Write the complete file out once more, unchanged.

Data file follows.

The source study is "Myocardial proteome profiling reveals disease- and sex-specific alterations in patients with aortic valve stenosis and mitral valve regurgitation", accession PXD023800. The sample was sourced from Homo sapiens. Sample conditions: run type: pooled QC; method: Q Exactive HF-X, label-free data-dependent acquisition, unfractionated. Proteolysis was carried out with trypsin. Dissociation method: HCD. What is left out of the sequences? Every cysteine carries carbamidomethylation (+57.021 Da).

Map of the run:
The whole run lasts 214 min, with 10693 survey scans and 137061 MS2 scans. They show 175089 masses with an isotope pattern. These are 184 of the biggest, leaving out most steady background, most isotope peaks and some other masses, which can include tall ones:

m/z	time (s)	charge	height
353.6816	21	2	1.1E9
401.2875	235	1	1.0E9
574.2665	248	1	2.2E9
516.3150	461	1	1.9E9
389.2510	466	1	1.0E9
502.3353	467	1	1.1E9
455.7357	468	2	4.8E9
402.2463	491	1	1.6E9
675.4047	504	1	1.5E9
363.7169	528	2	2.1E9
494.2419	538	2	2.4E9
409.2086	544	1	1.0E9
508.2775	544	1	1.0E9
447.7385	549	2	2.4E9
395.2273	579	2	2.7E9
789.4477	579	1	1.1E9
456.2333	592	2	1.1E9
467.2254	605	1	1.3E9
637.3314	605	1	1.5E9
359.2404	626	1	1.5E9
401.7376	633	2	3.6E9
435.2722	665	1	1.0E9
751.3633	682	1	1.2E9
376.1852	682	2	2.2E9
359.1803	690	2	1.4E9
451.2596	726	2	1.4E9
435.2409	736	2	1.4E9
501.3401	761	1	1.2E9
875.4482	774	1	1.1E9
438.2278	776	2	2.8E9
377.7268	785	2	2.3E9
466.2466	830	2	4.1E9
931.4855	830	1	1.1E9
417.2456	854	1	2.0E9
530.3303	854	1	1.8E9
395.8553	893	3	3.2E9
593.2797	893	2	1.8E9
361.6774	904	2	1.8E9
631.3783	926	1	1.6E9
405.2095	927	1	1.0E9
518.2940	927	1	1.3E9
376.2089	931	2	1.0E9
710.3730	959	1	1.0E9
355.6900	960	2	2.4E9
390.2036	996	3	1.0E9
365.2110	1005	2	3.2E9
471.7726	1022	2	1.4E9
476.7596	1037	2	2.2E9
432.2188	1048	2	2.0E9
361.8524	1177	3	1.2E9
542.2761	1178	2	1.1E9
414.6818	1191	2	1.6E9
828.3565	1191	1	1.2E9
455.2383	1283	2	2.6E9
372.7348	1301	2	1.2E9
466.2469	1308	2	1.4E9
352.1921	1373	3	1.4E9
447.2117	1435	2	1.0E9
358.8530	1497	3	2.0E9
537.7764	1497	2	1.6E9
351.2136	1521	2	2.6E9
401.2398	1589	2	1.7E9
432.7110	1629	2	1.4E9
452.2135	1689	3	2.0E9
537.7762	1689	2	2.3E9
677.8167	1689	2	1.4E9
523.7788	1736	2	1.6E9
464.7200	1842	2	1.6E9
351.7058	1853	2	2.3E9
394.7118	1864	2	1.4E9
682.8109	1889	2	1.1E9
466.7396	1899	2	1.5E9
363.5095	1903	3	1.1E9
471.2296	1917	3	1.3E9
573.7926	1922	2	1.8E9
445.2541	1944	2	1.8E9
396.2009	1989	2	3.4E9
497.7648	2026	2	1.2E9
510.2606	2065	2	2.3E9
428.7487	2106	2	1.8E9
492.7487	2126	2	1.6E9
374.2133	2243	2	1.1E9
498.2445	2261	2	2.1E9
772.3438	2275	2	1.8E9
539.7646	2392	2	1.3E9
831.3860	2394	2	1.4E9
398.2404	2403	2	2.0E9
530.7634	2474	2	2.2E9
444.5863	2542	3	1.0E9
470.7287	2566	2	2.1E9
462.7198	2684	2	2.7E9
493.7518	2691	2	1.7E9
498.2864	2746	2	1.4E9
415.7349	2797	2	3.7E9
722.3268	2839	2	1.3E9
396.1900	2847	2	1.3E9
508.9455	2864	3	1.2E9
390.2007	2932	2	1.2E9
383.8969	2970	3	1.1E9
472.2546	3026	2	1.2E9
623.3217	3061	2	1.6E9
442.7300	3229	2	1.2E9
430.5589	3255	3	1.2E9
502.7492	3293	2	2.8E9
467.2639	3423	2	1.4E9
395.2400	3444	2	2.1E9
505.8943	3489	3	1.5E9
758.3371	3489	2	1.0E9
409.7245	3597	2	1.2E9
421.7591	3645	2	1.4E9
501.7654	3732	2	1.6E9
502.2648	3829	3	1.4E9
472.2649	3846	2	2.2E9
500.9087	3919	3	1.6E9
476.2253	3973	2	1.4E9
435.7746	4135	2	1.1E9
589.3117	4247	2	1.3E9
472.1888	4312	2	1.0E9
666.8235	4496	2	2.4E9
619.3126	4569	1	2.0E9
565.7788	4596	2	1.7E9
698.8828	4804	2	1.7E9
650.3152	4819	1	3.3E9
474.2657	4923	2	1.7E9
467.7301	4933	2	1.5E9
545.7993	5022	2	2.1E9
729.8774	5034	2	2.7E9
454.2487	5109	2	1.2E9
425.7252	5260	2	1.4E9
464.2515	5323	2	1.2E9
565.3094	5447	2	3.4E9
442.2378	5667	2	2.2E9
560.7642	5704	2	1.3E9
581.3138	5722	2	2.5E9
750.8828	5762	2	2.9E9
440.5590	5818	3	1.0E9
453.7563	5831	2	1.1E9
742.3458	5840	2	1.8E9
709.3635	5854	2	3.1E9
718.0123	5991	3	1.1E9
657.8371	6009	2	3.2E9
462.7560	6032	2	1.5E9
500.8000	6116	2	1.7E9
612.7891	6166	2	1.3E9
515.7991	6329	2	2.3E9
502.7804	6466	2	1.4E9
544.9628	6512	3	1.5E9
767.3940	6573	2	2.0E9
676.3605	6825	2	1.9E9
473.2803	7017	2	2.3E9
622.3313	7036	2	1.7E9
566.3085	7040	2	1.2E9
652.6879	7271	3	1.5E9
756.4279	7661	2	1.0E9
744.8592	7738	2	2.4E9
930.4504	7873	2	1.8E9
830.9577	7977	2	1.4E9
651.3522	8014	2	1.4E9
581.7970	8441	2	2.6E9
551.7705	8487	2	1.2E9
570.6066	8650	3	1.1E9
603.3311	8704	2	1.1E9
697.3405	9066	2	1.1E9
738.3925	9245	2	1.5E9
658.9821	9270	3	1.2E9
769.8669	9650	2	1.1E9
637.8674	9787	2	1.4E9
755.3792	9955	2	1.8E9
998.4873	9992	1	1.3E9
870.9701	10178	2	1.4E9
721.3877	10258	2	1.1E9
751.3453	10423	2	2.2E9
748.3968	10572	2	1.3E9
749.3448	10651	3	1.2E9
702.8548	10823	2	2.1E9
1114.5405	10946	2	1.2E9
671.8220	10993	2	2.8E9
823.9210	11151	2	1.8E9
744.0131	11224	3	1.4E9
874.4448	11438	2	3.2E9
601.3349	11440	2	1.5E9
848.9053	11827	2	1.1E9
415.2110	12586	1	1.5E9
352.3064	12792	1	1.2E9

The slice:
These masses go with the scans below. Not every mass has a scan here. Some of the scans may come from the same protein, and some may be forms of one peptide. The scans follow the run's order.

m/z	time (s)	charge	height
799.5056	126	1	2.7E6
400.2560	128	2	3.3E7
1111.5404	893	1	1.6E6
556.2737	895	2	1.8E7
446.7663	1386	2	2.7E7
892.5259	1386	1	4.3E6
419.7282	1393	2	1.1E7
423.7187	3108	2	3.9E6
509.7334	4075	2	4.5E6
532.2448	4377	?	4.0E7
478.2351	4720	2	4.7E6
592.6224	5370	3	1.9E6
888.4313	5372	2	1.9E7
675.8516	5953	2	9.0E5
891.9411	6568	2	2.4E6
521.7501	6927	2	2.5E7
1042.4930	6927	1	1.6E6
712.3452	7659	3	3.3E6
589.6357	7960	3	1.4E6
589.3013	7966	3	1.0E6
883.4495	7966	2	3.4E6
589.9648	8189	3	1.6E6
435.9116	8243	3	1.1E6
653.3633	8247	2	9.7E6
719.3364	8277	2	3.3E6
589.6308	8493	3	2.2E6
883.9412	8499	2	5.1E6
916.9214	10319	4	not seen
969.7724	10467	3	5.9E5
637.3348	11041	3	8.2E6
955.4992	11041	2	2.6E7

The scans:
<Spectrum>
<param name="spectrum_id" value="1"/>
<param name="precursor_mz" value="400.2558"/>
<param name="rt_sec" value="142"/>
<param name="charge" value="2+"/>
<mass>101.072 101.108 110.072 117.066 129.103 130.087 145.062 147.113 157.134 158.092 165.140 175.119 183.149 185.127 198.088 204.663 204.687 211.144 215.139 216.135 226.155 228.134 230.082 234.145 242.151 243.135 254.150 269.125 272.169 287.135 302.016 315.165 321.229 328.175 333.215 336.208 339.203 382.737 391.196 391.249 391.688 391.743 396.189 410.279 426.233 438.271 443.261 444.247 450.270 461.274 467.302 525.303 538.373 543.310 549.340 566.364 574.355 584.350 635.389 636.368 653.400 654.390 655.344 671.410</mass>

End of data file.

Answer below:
The source study is "Myocardial proteome profiling reveals disease- and sex-specific alterations in patients with aortic valve stenosis and mitral valve regurgitation", accession PXD023800. The sample was sourced from Homo sapiens. Sample conditions: run type: pooled QC; method: Q Exactive HF-X, label-free data-dependent acquisition, unfractionated. Proteolysis was carried out with trypsin. Dissociation method: HCD. What is left out of the sequences? Every cysteine carries carbamidomethylation (+57.021 Da).

Map of the run:
The whole run lasts 214 min, with 10693 survey scans and 137061 MS2 scans. They show 175089 masses with an isotope pattern. These are 184 of the biggest, leaving out most steady background, most isotope peaks and some other masses, which can include tall ones:

m/z	time (s)	charge	height
353.6816	21	2	1.1E9
401.2875	235	1	1.0E9
574.2665	248	1	2.2E9
516.3150	461	1	1.9E9
389.2510	466	1	1.0E9
502.3353	467	1	1.1E9
455.7357	468	2	4.8E9
402.2463	491	1	1.6E9
675.4047	504	1	1.5E9
363.7169	528	2	2.1E9
494.2419	538	2	2.4E9
409.2086	544	1	1.0E9
508.2775	544	1	1.0E9
447.7385	549	2	2.4E9
395.2273	579	2	2.7E9
789.4477	579	1	1.1E9
456.2333	592	2	1.1E9
467.2254	605	1	1.3E9
637.3314	605	1	1.5E9
359.2404	626	1	1.5E9
401.7376	633	2	3.6E9
435.2722	665	1	1.0E9
751.3633	682	1	1.2E9
376.1852	682	2	2.2E9
359.1803	690	2	1.4E9
451.2596	726	2	1.4E9
435.2409	736	2	1.4E9
501.3401	761	1	1.2E9
875.4482	774	1	1.1E9
438.2278	776	2	2.8E9
377.7268	785	2	2.3E9
466.2466	830	2	4.1E9
931.4855	830	1	1.1E9
417.2456	854	1	2.0E9
530.3303	854	1	1.8E9
395.8553	893	3	3.2E9
593.2797	893	2	1.8E9
361.6774	904	2	1.8E9
631.3783	926	1	1.6E9
405.2095	927	1	1.0E9
518.2940	927	1	1.3E9
376.2089	931	2	1.0E9
710.3730	959	1	1.0E9
355.6900	960	2	2.4E9
390.2036	996	3	1.0E9
365.2110	1005	2	3.2E9
471.7726	1022	2	1.4E9
476.7596	1037	2	2.2E9
432.2188	1048	2	2.0E9
361.8524	1177	3	1.2E9
542.2761	1178	2	1.1E9
414.6818	1191	2	1.6E9
828.3565	1191	1	1.2E9
455.2383	1283	2	2.6E9
372.7348	1301	2	1.2E9
466.2469	1308	2	1.4E9
352.1921	1373	3	1.4E9
447.2117	1435	2	1.0E9
358.8530	1497	3	2.0E9
537.7764	1497	2	1.6E9
351.2136	1521	2	2.6E9
401.2398	1589	2	1.7E9
432.7110	1629	2	1.4E9
452.2135	1689	3	2.0E9
537.7762	1689	2	2.3E9
677.8167	1689	2	1.4E9
523.7788	1736	2	1.6E9
464.7200	1842	2	1.6E9
351.7058	1853	2	2.3E9
394.7118	1864	2	1.4E9
682.8109	1889	2	1.1E9
466.7396	1899	2	1.5E9
363.5095	1903	3	1.1E9
471.2296	1917	3	1.3E9
573.7926	1922	2	1.8E9
445.2541	1944	2	1.8E9
396.2009	1989	2	3.4E9
497.7648	2026	2	1.2E9
510.2606	2065	2	2.3E9
428.7487	2106	2	1.8E9
492.7487	2126	2	1.6E9
374.2133	2243	2	1.1E9
498.2445	2261	2	2.1E9
772.3438	2275	2	1.8E9
539.7646	2392	2	1.3E9
831.3860	2394	2	1.4E9
398.2404	2403	2	2.0E9
530.7634	2474	2	2.2E9
444.5863	2542	3	1.0E9
470.7287	2566	2	2.1E9
462.7198	2684	2	2.7E9
493.7518	2691	2	1.7E9
498.2864	2746	2	1.4E9
415.7349	2797	2	3.7E9
722.3268	2839	2	1.3E9
396.1900	2847	2	1.3E9
508.9455	2864	3	1.2E9
390.2007	2932	2	1.2E9
383.8969	2970	3	1.1E9
472.2546	3026	2	1.2E9
623.3217	3061	2	1.6E9
442.7300	3229	2	1.2E9
430.5589	3255	3	1.2E9
502.7492	3293	2	2.8E9
467.2639	3423	2	1.4E9
395.2400	3444	2	2.1E9
505.8943	3489	3	1.5E9
758.3371	3489	2	1.0E9
409.7245	3597	2	1.2E9
421.7591	3645	2	1.4E9
501.7654	3732	2	1.6E9
502.2648	3829	3	1.4E9
472.2649	3846	2	2.2E9
500.9087	3919	3	1.6E9
476.2253	3973	2	1.4E9
435.7746	4135	2	1.1E9
589.3117	4247	2	1.3E9
472.1888	4312	2	1.0E9
666.8235	4496	2	2.4E9
619.3126	4569	1	2.0E9
565.7788	4596	2	1.7E9
698.8828	4804	2	1.7E9
650.3152	4819	1	3.3E9
474.2657	4923	2	1.7E9
467.7301	4933	2	1.5E9
545.7993	5022	2	2.1E9
729.8774	5034	2	2.7E9
454.2487	5109	2	1.2E9
425.7252	5260	2	1.4E9
464.2515	5323	2	1.2E9
565.3094	5447	2	3.4E9
442.2378	5667	2	2.2E9
560.7642	5704	2	1.3E9
581.3138	5722	2	2.5E9
750.8828	5762	2	2.9E9
440.5590	5818	3	1.0E9
453.7563	5831	2	1.1E9
742.3458	5840	2	1.8E9
709.3635	5854	2	3.1E9
718.0123	5991	3	1.1E9
657.8371	6009	2	3.2E9
462.7560	6032	2	1.5E9
500.8000	6116	2	1.7E9
612.7891	6166	2	1.3E9
515.7991	6329	2	2.3E9
502.7804	6466	2	1.4E9
544.9628	6512	3	1.5E9
767.3940	6573	2	2.0E9
676.3605	6825	2	1.9E9
473.2803	7017	2	2.3E9
622.3313	7036	2	1.7E9
566.3085	7040	2	1.2E9
652.6879	7271	3	1.5E9
756.4279	7661	2	1.0E9
744.8592	7738	2	2.4E9
930.4504	7873	2	1.8E9
830.9577	7977	2	1.4E9
651.3522	8014	2	1.4E9
581.7970	8441	2	2.6E9
551.7705	8487	2	1.2E9
570.6066	8650	3	1.1E9
603.3311	8704	2	1.1E9
697.3405	9066	2	1.1E9
738.3925	9245	2	1.5E9
658.9821	9270	3	1.2E9
769.8669	9650	2	1.1E9
637.8674	9787	2	1.4E9
755.3792	9955	2	1.8E9
998.4873	9992	1	1.3E9
870.9701	10178	2	1.4E9
721.3877	10258	2	1.1E9
751.3453	10423	2	2.2E9
748.3968	10572	2	1.3E9
749.3448	10651	3	1.2E9
702.8548	10823	2	2.1E9
1114.5405	10946	2	1.2E9
671.8220	10993	2	2.8E9
823.9210	11151	2	1.8E9
744.0131	11224	3	1.4E9
874.4448	11438	2	3.2E9
601.3349	11440	2	1.5E9
848.9053	11827	2	1.1E9
415.2110	12586	1	1.5E9
352.3064	12792	1	1.2E9

The slice:
These masses go with the scans below. Not every mass has a scan here. Some of the scans may come from the same protein, and some may be forms of one peptide. The scans follow the run's order.

m/z	time (s)	charge	height
799.5056	126	1	2.7E6
400.2560	128	2	3.3E7
1111.5404	893	1	1.6E6
556.2737	895	2	1.8E7
446.7663	1386	2	2.7E7
892.5259	1386	1	4.3E6
419.7282	1393	2	1.1E7
423.7187	3108	2	3.9E6
509.7334	4075	2	4.5E6
532.2448	4377	?	4.0E7
478.2351	4720	2	4.7E6
592.6224	5370	3	1.9E6
888.4313	5372	2	1.9E7
675.8516	5953	2	9.0E5
891.9411	6568	2	2.4E6
521.7501	6927	2	2.5E7
1042.4930	6927	1	1.6E6
712.3452	7659	3	3.3E6
589.6357	7960	3	1.4E6
589.3013	7966	3	1.0E6
883.4495	7966	2	3.4E6
589.9648	8189	3	1.6E6
435.9116	8243	3	1.1E6
653.3633	8247	2	9.7E6
719.3364	8277	2	3.3E6
589.6308	8493	3	2.2E6
883.9412	8499	2	5.1E6
916.9214	10319	4	not seen
969.7724	10467	3	5.9E5
637.3348	11041	3	8.2E6
955.4992	11041	2	2.6E7

The scans:
<Spectrum>
<param name="spectrum_id" value="1"/>
<param name="precursor_mz" value="400.2558"/>
<param name="rt_sec" value="142"/>
<param name="charge" value="2+"/>
<mass>101.072 101.108 110.072 117.066 129.103 130.087 145.062 147.113 157.134 158.092 165.140 175.119 183.149 185.127 198.088 204.663 204.687 211.144 215.139 216.135 226.155 228.134 230.082 234.145 242.151 243.135 254.150 269.125 272.169 287.135 302.016 315.165 321.229 328.175 333.215 336.208 339.203 382.737 391.196 391.249 391.688 391.743 396.189 410.279 426.233 438.271 443.261 444.247 450.270 461.274 467.302 525.303 538.373 543.310 549.340 566.364 574.355 584.350 635.389 636.368 653.400 654.390 655.344 671.410</mass>